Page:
NEW YORK (CNN/Money) -
Security is a huge issue for Microsoft and the company, at least, finally seems to be getting it.
Chairman Bill Gates unveiled new anti-spam software technology called SmartScreen during his keynote address at the annual Comdex tech trade show in Las Vegas on Sunday night. Add-ons to several existing Microsoft e-mail products with SmartScreen built in will be available early next year.
Thousands of miles away, Microsoft CEO Steve Ballmer told a group of college students at Tokyo's Waseda University Monday morning that security is the company's No. 1 priority.
Is this just lip service? Probably not. Microsoft, after all, has nearly $52 billion in cash. And the company spent $1.6 billion, nearly 20 percent of its revenue, on research and development in its most recent quarter. Based on Gates' comments at Comdex, it seems safe to say a fair chunk of that is going into security.
That's obviously a good thing, not just for Microsoft users but for investors as well. I don't think it's a coincidence that while most tech stocks are enjoying a late 90's-like surge this year, shares of Microsoft (MSFT: Research, Estimates) have flat-lined.
Concerns about Microsoft's continued vulnerabilities, which escalated after a series of viruses hit the Windows operating system last summer, seem to be taking their toll.
Need to fix problems before they become problems
Though Windows runs on about 90 percent of personal computers, competition is increasing, most notably from companies offering the open-source Linux operating system.
"It behooves Microsoft to make software more secure," said Drake Johnstone, an analyst with Davenport & Co. "Microsoft can't ignore the fact that there are stronger Linux alternatives taking shape."
Unfortunately for investors, though, Microsoft could be in for more short-term pain ahead. The company has been promising that its new operating system, Longhorn, will solve many security problems. But Longhorn isn't due out until 2006. So what happens if there are some nasty outbreaks, worse than this summer's Blaster and SoBig.F viruses, between now and then?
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Microsoft can continue to offer software patches to combat viruses after the fact, but that won't solve the bigger problem, which could further dampen investor and customer confidence in the company. Microsoft, despite its best efforts, is still viewed as taking a reactive view to security lapses, rather than proactive.
"Microsoft is making moves in the right direction, but there is nothing the company could do that would ever be a silver bullet," said Mark Sunner, chief technology officer of MessageLabs, an e-mail security service firm. "It's good to catch things that are known, but it is the unknown that is the main problem."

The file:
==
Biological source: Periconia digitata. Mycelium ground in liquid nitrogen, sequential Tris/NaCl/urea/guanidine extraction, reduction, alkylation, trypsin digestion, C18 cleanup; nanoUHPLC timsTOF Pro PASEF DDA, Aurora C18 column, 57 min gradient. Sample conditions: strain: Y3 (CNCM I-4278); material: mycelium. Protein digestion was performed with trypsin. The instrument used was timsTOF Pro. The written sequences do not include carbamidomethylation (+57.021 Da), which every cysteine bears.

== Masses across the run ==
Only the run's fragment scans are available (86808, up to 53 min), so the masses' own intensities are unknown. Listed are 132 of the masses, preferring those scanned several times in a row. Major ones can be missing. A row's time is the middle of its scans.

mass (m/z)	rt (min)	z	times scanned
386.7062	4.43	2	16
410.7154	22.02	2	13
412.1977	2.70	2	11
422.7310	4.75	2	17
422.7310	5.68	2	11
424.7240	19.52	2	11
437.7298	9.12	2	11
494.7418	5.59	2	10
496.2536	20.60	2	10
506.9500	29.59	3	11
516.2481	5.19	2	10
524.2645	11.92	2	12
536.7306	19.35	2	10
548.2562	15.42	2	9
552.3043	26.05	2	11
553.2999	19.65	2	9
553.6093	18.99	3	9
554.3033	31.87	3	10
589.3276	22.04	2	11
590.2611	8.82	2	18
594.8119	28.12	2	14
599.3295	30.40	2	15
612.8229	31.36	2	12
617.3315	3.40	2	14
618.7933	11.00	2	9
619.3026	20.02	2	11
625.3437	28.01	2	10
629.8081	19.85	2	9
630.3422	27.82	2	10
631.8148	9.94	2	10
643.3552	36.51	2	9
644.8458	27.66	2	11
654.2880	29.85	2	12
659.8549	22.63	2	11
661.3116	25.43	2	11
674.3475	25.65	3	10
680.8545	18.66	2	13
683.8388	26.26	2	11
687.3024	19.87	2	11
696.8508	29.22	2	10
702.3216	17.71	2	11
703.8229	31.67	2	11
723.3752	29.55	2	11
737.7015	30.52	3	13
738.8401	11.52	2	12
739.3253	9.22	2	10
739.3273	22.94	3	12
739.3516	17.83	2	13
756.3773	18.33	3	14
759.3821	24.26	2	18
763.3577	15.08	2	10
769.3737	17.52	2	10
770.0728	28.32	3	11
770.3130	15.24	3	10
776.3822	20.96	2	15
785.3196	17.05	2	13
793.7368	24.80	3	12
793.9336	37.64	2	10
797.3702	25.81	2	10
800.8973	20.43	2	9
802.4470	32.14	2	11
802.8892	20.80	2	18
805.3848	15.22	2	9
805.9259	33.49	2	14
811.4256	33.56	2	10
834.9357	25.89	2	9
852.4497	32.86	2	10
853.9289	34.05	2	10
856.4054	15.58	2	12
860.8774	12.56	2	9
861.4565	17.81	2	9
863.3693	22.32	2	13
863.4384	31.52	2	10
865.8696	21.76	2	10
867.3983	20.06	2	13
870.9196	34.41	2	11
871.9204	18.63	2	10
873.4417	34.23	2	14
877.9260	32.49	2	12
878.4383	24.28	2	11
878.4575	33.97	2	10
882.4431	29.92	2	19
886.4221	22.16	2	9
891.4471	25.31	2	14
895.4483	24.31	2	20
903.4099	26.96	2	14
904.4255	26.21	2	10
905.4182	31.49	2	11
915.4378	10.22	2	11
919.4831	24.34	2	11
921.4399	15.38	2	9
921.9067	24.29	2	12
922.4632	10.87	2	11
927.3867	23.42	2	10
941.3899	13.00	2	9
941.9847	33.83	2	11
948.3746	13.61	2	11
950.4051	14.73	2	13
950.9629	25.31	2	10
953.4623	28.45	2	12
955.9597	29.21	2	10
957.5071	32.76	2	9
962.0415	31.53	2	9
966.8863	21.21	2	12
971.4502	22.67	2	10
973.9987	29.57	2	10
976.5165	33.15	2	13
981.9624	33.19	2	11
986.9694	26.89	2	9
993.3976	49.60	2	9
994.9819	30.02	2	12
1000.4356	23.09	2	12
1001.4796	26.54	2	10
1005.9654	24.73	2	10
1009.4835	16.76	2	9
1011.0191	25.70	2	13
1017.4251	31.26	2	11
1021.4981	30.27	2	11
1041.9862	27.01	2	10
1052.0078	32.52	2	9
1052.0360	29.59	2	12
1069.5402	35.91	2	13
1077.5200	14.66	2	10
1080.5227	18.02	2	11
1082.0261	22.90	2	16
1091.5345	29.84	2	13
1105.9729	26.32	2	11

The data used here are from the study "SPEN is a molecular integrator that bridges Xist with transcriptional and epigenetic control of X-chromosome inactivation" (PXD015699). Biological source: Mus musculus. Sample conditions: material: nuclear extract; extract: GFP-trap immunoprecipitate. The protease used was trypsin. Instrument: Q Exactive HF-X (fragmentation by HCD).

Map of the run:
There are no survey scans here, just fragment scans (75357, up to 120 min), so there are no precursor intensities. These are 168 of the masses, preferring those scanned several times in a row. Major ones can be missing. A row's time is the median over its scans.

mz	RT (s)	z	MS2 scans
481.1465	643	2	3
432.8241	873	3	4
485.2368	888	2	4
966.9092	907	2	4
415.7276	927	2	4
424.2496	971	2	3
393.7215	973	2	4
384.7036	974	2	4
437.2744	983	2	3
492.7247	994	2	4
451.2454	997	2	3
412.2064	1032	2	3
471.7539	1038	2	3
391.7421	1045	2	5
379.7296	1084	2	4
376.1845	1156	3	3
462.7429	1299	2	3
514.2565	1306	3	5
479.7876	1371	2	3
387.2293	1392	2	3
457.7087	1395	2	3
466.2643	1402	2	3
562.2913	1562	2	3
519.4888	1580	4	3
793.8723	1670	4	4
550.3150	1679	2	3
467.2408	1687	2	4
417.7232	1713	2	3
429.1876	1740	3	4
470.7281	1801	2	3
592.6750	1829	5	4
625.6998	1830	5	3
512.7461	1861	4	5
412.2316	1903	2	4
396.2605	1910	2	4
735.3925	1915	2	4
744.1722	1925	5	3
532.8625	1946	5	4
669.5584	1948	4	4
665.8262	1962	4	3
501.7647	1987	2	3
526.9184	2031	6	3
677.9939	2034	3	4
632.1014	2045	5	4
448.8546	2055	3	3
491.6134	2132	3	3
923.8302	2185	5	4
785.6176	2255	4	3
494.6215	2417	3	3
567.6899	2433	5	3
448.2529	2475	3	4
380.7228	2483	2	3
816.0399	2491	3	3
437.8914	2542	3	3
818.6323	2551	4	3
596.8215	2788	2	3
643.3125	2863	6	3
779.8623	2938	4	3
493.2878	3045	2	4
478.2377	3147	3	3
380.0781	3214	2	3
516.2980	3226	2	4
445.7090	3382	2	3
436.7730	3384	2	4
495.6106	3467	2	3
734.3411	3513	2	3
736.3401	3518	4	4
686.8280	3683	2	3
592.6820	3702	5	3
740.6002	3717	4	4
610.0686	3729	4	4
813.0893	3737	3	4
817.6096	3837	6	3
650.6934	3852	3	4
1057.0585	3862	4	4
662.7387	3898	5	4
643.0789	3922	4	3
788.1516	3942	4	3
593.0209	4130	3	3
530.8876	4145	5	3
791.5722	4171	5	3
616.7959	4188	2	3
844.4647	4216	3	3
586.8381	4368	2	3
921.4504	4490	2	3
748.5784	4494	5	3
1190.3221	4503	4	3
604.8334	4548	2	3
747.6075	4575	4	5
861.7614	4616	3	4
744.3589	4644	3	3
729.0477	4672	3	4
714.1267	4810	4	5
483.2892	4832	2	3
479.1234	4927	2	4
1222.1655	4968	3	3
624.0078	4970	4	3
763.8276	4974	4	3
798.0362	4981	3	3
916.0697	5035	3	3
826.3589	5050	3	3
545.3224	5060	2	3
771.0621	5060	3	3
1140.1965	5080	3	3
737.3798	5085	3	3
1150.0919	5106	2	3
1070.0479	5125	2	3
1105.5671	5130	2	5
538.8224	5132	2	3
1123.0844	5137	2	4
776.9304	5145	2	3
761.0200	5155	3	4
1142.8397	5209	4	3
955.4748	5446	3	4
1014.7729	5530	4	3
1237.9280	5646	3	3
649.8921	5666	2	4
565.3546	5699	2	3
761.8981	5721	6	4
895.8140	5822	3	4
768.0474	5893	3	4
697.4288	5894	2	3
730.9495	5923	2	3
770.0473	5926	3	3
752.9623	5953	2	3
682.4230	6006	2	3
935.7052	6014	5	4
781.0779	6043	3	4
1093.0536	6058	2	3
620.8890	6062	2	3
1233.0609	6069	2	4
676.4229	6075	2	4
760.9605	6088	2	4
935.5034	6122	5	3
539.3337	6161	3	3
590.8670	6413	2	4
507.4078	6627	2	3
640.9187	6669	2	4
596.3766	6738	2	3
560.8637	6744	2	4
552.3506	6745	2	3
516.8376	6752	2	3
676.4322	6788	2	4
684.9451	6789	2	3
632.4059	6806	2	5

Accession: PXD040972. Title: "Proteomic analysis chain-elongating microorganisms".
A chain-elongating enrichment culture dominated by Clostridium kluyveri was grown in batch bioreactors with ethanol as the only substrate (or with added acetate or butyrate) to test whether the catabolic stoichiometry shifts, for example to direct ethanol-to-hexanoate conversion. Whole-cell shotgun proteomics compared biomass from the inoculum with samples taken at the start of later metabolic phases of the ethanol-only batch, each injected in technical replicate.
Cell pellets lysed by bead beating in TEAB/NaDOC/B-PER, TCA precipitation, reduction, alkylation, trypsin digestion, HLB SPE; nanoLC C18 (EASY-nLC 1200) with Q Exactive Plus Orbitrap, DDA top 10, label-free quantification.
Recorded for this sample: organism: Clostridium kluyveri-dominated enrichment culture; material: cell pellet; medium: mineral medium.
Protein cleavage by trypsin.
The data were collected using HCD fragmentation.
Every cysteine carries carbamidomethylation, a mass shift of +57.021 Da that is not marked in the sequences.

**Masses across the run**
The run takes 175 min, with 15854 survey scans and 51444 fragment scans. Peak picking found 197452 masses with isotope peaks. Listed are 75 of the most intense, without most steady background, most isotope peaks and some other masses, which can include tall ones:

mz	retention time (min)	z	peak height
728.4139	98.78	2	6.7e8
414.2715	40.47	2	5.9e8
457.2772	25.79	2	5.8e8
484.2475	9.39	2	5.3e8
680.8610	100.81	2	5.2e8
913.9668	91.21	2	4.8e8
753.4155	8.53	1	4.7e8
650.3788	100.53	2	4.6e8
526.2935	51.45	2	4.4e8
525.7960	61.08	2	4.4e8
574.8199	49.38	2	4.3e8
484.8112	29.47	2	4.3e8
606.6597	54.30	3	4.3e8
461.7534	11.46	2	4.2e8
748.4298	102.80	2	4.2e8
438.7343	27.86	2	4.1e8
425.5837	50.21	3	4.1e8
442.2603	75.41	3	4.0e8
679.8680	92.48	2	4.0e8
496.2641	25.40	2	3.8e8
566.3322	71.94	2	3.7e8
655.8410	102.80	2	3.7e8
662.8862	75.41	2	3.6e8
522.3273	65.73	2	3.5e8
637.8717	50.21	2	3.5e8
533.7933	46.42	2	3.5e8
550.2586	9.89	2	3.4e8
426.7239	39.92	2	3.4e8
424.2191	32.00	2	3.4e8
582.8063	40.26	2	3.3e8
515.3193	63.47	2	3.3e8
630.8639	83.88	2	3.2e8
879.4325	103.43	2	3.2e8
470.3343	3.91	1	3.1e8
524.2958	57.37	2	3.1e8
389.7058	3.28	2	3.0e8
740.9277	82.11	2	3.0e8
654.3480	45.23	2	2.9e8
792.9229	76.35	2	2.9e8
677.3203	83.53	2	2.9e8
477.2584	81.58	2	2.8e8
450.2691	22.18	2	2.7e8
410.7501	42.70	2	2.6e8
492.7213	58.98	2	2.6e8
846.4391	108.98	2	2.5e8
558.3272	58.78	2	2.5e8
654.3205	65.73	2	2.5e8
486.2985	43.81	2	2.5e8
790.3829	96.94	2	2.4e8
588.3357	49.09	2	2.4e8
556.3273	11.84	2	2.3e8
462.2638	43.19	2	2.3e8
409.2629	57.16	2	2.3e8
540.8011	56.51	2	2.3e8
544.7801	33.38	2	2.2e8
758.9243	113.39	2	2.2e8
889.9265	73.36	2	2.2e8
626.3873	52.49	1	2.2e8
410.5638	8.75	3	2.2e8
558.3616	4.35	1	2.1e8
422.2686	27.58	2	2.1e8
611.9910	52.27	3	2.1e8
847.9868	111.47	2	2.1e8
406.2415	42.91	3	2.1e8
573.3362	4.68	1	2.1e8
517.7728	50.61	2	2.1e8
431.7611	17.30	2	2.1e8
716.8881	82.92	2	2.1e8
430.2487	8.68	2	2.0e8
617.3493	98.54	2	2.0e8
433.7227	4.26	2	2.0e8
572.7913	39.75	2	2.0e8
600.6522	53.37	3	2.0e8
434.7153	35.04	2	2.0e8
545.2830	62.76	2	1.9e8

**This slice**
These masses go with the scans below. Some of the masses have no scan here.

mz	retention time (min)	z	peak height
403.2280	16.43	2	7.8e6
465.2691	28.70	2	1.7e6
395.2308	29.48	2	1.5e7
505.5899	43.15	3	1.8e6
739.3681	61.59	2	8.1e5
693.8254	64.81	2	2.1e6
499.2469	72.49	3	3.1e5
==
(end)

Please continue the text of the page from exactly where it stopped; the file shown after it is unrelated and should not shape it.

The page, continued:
Jury still out on latest security steps
At the same time, while Microsoft needs to step up security initiatives, it must also be careful not to appear as if it's profiting from its problems. It's one thing for independent companies like Symantec (SYMC: Research, Estimates) and Network Associates (NET: Research, Estimates) to sell consumer anti-virus software. But for Microsoft to enter the anti-virus market in a splashy way would be kind of like McDonald's deciding to market Weight Watchers products.
"The world wants Microsoft to build secure products. The world does not want Microsoft to become a security software vendor," said Michael Rasmussen, an analyst with Forrester Research. "Microsoft shouldn't be in a position to sell the fix to something that they are vulnerable to."
So Microsoft is stuck between that proverbial rock and a hard place. Virus writers love to pick on Microsoft due to its dominance, something unlikely to change. Going after Windows creates the most disruption. Where's the fun in creating a virus that will wreak havoc on Apple's iMacs or servers running on Linux?
To be sure, Microsoft is finally demonstrating to customers and investors that it really does care about security. In addition to this week's comments from Gates and Ballmer, Microsoft took the somewhat unusual step of setting up a bounty program for virus writers this month, offering reward money for information about the authors of some of this summer's worms.
But ultimately, investors won't really know if Microsoft's security efforts are a success until hackers get a chance to take a crack at finding Longhorn flaws. Even then, it's unlikely that individual consumers and corporations will update to Longhorn en masse, so any lapses in Windows XP or earlier versions will probably continue to be exposed.
And that means that Microsoft's security problems are likely to remain in the news until at least 2007, if not longer. Not an encouraging thought.
Analysts quoted in this story do not own Microsoft stock and their firms have no investment banking relationships with the company.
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